Fragile as a flower

Morning dew heavy on my petals

I’m frightened, Lord.


Fragile as a flower

Trying to stand strong in the wind

What happens if I fail?


Fragile as a flower

Needing roots and support

I can’t do this alone.


Fragile as a flower

No longer so strong

Can I ask for help?


Fragile as a flower

Afraid of my wilting

I turn my face to the sun.


Fragile as a flower

Strong in different ways now

Can I accept this change?


Fragile as a flower

I trust in my God.

I am perfect as I am.



Mary Anast, APRN

Certified Geriatric Nurse Practitioner

How Strong Am I?

“How strong are you?” and “Show me your muscles!” were phrases asked and heard in my family growing up. Strength in my family equated with physical size and I was happy to oblige the larger and larger girth that showed my strength. In my family strength not only meant physical size, but it also meant that there were no problems. You see, you can’t be strong and have a difficulty. We were an idyllic family, or so I was told. We were a happy family, or so I was told. A happy family with depression, workaholism, obesity run rampant, rage as a daily occurrence, and sexual indiscretions abounding. One BIG happy family.

I was reflecting on what the “problem” was that no one was talking about. It couldn’t be addiction, after all, no one was abusing alcohol or doing drugs, so I was told over and over again, “there is no addiction here.” Yet, sugar, flour, and fat poured out of the kitchen and into our mouths with the vigor of an alcoholic searching for a necessary drink, or the drug addict jonesing for the next hit. No addiction to be seen here. No acknowledgment of the rageaholics, workaholics, food addicts, porn addictions, or the denial that covered it all. In fact, 12-step groups were disdained and made fun of in my family. No one dare admit to being an addict. We were an idyllic family after all, better than the rest in our community.

Why the taboo around problems and most of all around addiction? It was because we were all too “strong” to admit defeat. No one wanted to upset the precariously teetering apple cart, full to the brim with problems and deformed wheels with chunks taken out from the wear and tear of life. Vulnerability was seen as a weakness to be avoided at all costs. We were taught that if we were vulnerable others would take advantage of us in horrible ways, never mind the terrible ways in which we treated each other. We were an idyllic family after all.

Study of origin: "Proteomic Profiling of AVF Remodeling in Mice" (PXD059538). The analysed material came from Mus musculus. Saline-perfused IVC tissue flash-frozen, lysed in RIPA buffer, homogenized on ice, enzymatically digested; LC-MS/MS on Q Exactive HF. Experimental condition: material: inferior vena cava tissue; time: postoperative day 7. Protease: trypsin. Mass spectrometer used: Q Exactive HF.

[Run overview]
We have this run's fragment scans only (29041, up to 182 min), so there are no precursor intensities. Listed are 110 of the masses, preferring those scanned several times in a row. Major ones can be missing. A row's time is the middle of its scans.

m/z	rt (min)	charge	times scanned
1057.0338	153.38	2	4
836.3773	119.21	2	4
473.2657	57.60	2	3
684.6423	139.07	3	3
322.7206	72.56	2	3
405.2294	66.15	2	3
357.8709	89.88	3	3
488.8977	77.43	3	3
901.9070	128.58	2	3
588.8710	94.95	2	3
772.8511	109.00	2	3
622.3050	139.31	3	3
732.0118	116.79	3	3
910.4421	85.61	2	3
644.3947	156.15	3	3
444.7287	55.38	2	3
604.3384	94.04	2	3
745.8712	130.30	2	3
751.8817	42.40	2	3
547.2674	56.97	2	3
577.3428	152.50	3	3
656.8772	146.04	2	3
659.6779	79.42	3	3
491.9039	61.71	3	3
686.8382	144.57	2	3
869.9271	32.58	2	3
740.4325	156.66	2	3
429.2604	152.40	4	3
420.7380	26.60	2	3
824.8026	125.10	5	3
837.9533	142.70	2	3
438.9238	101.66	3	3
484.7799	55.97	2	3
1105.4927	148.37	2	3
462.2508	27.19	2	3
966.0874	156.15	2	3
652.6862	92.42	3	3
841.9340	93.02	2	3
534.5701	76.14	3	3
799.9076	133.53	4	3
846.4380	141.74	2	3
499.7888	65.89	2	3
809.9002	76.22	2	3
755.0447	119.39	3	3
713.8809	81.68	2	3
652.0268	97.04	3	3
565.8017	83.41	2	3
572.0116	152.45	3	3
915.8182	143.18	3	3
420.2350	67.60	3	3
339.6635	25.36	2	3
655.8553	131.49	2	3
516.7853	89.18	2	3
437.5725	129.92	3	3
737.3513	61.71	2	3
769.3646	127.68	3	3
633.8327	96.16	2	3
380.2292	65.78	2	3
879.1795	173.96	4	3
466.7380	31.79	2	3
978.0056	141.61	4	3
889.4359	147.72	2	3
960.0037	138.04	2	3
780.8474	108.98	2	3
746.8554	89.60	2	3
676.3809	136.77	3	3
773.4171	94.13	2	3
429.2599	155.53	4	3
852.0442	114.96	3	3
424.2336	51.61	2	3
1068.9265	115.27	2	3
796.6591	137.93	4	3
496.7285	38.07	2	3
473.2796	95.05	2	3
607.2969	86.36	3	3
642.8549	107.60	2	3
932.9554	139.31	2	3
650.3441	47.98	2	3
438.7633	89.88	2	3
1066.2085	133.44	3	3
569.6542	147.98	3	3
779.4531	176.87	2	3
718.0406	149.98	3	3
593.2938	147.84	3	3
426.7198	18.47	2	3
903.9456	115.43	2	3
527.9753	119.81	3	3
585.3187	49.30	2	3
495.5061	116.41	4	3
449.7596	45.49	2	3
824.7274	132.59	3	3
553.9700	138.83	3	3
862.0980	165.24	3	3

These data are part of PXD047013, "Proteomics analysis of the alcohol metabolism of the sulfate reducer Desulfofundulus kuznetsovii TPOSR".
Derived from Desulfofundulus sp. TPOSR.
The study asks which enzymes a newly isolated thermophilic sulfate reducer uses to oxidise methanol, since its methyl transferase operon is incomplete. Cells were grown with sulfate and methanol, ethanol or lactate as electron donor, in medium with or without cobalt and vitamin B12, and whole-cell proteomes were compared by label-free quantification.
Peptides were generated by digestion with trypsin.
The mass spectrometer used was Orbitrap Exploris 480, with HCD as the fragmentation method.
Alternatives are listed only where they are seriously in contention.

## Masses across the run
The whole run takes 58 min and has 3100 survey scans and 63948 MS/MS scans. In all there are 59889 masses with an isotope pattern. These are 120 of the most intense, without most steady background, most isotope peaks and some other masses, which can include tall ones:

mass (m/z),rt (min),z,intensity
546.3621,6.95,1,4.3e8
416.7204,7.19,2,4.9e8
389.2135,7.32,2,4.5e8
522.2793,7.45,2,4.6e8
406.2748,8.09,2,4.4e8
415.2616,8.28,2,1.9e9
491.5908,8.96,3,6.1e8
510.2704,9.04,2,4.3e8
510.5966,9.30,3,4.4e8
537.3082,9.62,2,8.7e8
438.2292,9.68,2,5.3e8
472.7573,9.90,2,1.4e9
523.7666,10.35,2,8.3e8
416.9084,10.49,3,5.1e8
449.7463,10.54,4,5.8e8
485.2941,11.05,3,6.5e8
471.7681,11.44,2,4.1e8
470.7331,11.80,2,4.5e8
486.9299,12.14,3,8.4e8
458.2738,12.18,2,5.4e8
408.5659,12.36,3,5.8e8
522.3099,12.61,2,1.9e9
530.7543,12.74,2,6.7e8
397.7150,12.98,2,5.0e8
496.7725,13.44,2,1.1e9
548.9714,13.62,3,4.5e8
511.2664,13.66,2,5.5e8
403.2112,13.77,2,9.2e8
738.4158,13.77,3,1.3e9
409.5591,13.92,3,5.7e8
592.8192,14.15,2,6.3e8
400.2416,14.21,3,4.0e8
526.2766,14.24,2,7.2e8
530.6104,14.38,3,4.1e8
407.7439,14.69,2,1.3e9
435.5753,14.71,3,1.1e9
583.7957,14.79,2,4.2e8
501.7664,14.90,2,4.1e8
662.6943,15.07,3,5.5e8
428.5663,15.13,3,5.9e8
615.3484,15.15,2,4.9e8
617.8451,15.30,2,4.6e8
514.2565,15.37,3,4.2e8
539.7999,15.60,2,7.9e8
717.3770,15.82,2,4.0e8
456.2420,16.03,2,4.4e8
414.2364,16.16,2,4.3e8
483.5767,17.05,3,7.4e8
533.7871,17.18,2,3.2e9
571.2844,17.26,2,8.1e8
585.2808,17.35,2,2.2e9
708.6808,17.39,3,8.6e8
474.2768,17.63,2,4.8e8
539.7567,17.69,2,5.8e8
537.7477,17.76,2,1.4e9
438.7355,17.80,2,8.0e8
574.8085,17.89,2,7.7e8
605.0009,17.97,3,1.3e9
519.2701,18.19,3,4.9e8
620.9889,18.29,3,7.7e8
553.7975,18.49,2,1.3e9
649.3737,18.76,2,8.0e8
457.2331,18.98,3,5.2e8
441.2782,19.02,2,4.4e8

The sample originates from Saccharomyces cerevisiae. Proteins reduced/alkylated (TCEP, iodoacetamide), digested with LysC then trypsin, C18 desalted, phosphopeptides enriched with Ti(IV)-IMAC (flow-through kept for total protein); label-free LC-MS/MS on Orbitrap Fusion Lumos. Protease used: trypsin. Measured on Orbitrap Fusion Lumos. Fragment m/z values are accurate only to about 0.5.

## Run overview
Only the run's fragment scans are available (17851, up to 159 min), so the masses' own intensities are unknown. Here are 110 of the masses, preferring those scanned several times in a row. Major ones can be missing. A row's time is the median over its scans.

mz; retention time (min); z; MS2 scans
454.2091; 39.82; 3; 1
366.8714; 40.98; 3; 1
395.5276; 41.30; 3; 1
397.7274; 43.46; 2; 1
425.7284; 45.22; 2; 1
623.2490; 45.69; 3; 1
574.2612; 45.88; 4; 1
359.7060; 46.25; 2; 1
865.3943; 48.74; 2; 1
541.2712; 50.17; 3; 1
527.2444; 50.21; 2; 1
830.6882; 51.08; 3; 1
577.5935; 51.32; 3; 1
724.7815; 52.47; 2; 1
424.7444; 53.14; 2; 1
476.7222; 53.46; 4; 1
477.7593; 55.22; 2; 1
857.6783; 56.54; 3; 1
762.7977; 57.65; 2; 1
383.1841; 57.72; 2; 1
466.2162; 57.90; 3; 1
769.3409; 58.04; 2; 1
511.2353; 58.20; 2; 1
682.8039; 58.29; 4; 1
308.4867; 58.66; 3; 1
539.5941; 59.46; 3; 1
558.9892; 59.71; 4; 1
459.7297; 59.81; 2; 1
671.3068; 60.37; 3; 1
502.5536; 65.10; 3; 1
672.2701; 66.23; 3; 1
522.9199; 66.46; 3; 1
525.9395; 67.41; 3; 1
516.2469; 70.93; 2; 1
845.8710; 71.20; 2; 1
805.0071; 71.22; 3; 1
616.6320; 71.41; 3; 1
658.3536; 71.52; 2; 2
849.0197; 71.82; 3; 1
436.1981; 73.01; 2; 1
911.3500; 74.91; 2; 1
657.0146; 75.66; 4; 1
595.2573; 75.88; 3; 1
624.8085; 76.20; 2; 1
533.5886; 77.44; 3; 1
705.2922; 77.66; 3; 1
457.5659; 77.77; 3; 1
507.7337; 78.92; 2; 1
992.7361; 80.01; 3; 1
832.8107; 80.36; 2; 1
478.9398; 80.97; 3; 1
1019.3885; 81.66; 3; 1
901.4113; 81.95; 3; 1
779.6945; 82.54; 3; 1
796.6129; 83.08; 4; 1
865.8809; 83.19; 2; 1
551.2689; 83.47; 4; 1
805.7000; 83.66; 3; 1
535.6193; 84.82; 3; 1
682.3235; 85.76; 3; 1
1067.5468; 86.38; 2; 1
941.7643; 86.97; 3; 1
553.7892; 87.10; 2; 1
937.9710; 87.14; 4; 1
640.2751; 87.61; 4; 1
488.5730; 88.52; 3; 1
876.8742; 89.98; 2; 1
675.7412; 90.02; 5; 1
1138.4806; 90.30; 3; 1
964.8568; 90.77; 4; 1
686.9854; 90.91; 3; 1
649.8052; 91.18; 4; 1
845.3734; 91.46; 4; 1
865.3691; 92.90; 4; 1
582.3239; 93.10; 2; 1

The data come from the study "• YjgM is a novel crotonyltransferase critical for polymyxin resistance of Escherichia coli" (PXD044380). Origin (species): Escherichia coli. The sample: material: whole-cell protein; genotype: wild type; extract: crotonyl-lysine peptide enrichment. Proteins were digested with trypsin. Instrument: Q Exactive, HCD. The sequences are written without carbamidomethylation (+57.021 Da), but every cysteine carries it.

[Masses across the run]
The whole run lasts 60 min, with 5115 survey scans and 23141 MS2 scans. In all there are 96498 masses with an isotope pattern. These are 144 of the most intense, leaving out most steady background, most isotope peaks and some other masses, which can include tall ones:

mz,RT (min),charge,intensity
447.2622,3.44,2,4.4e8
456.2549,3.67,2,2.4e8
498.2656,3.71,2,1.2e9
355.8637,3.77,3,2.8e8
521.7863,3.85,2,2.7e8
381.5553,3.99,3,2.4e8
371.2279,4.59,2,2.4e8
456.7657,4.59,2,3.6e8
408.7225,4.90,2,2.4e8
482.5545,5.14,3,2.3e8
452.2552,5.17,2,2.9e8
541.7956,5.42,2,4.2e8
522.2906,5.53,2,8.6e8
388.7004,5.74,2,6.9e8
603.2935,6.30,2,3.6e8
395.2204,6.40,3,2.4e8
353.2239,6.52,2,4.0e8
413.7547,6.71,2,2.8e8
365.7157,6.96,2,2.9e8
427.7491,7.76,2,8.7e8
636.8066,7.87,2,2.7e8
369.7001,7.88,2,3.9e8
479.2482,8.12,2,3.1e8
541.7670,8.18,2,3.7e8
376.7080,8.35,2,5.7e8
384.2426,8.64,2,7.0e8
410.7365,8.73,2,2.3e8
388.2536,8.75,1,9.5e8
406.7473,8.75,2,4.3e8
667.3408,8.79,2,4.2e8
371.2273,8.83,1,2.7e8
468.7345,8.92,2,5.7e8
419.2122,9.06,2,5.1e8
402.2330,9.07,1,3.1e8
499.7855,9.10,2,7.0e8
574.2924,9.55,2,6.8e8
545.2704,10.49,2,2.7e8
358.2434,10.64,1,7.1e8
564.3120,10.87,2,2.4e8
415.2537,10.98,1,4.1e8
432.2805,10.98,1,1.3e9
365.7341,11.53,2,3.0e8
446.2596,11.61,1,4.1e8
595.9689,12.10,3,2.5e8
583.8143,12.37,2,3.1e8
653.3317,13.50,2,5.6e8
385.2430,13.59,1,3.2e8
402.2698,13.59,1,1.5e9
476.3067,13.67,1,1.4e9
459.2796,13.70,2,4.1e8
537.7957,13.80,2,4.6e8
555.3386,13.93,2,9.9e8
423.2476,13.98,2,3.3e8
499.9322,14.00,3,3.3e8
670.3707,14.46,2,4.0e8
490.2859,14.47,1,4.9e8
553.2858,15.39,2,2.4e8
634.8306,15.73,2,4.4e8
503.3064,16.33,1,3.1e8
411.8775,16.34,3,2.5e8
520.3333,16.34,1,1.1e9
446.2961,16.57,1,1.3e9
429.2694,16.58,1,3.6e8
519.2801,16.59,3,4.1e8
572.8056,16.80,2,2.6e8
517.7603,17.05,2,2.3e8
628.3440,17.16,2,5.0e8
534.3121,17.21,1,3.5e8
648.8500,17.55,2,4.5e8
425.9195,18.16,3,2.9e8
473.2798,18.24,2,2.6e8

Addiction abounded because they were the most effective coping strategy we had. They did the job of keeping us all alive. Thank you, God, for addiction. It saved me many a time. My physical strength or at least wide girth made the pain hurt less. Until one day, addiction was no longer a saving grace but a huge disgrace.

It has taken me years to learn that my strength is not in my physical size or in my ability to deny problems. My weakness is my greatest strength. Strength is risking to surrender my addictive substances and behaviors to my loving and merciful Higher Power. Strength is admitting my powerlessness and defeat. Strength is being vulnerable with myself, my Higher Power, and others. Vulnerability is strength, great strength. It takes much courage to be vulnerable. That vulnerability allows me to trust that my addictions are no longer taboo to me. They are what have given me new life. They have set me on a path to freedom. Free to see myself more clearly. Free to love my life. Free to love others. I no longer live in an idyllic family. When I am asked “How strong am I?” My answer is clear, “As strong as I am vulnerable.”

Lisa K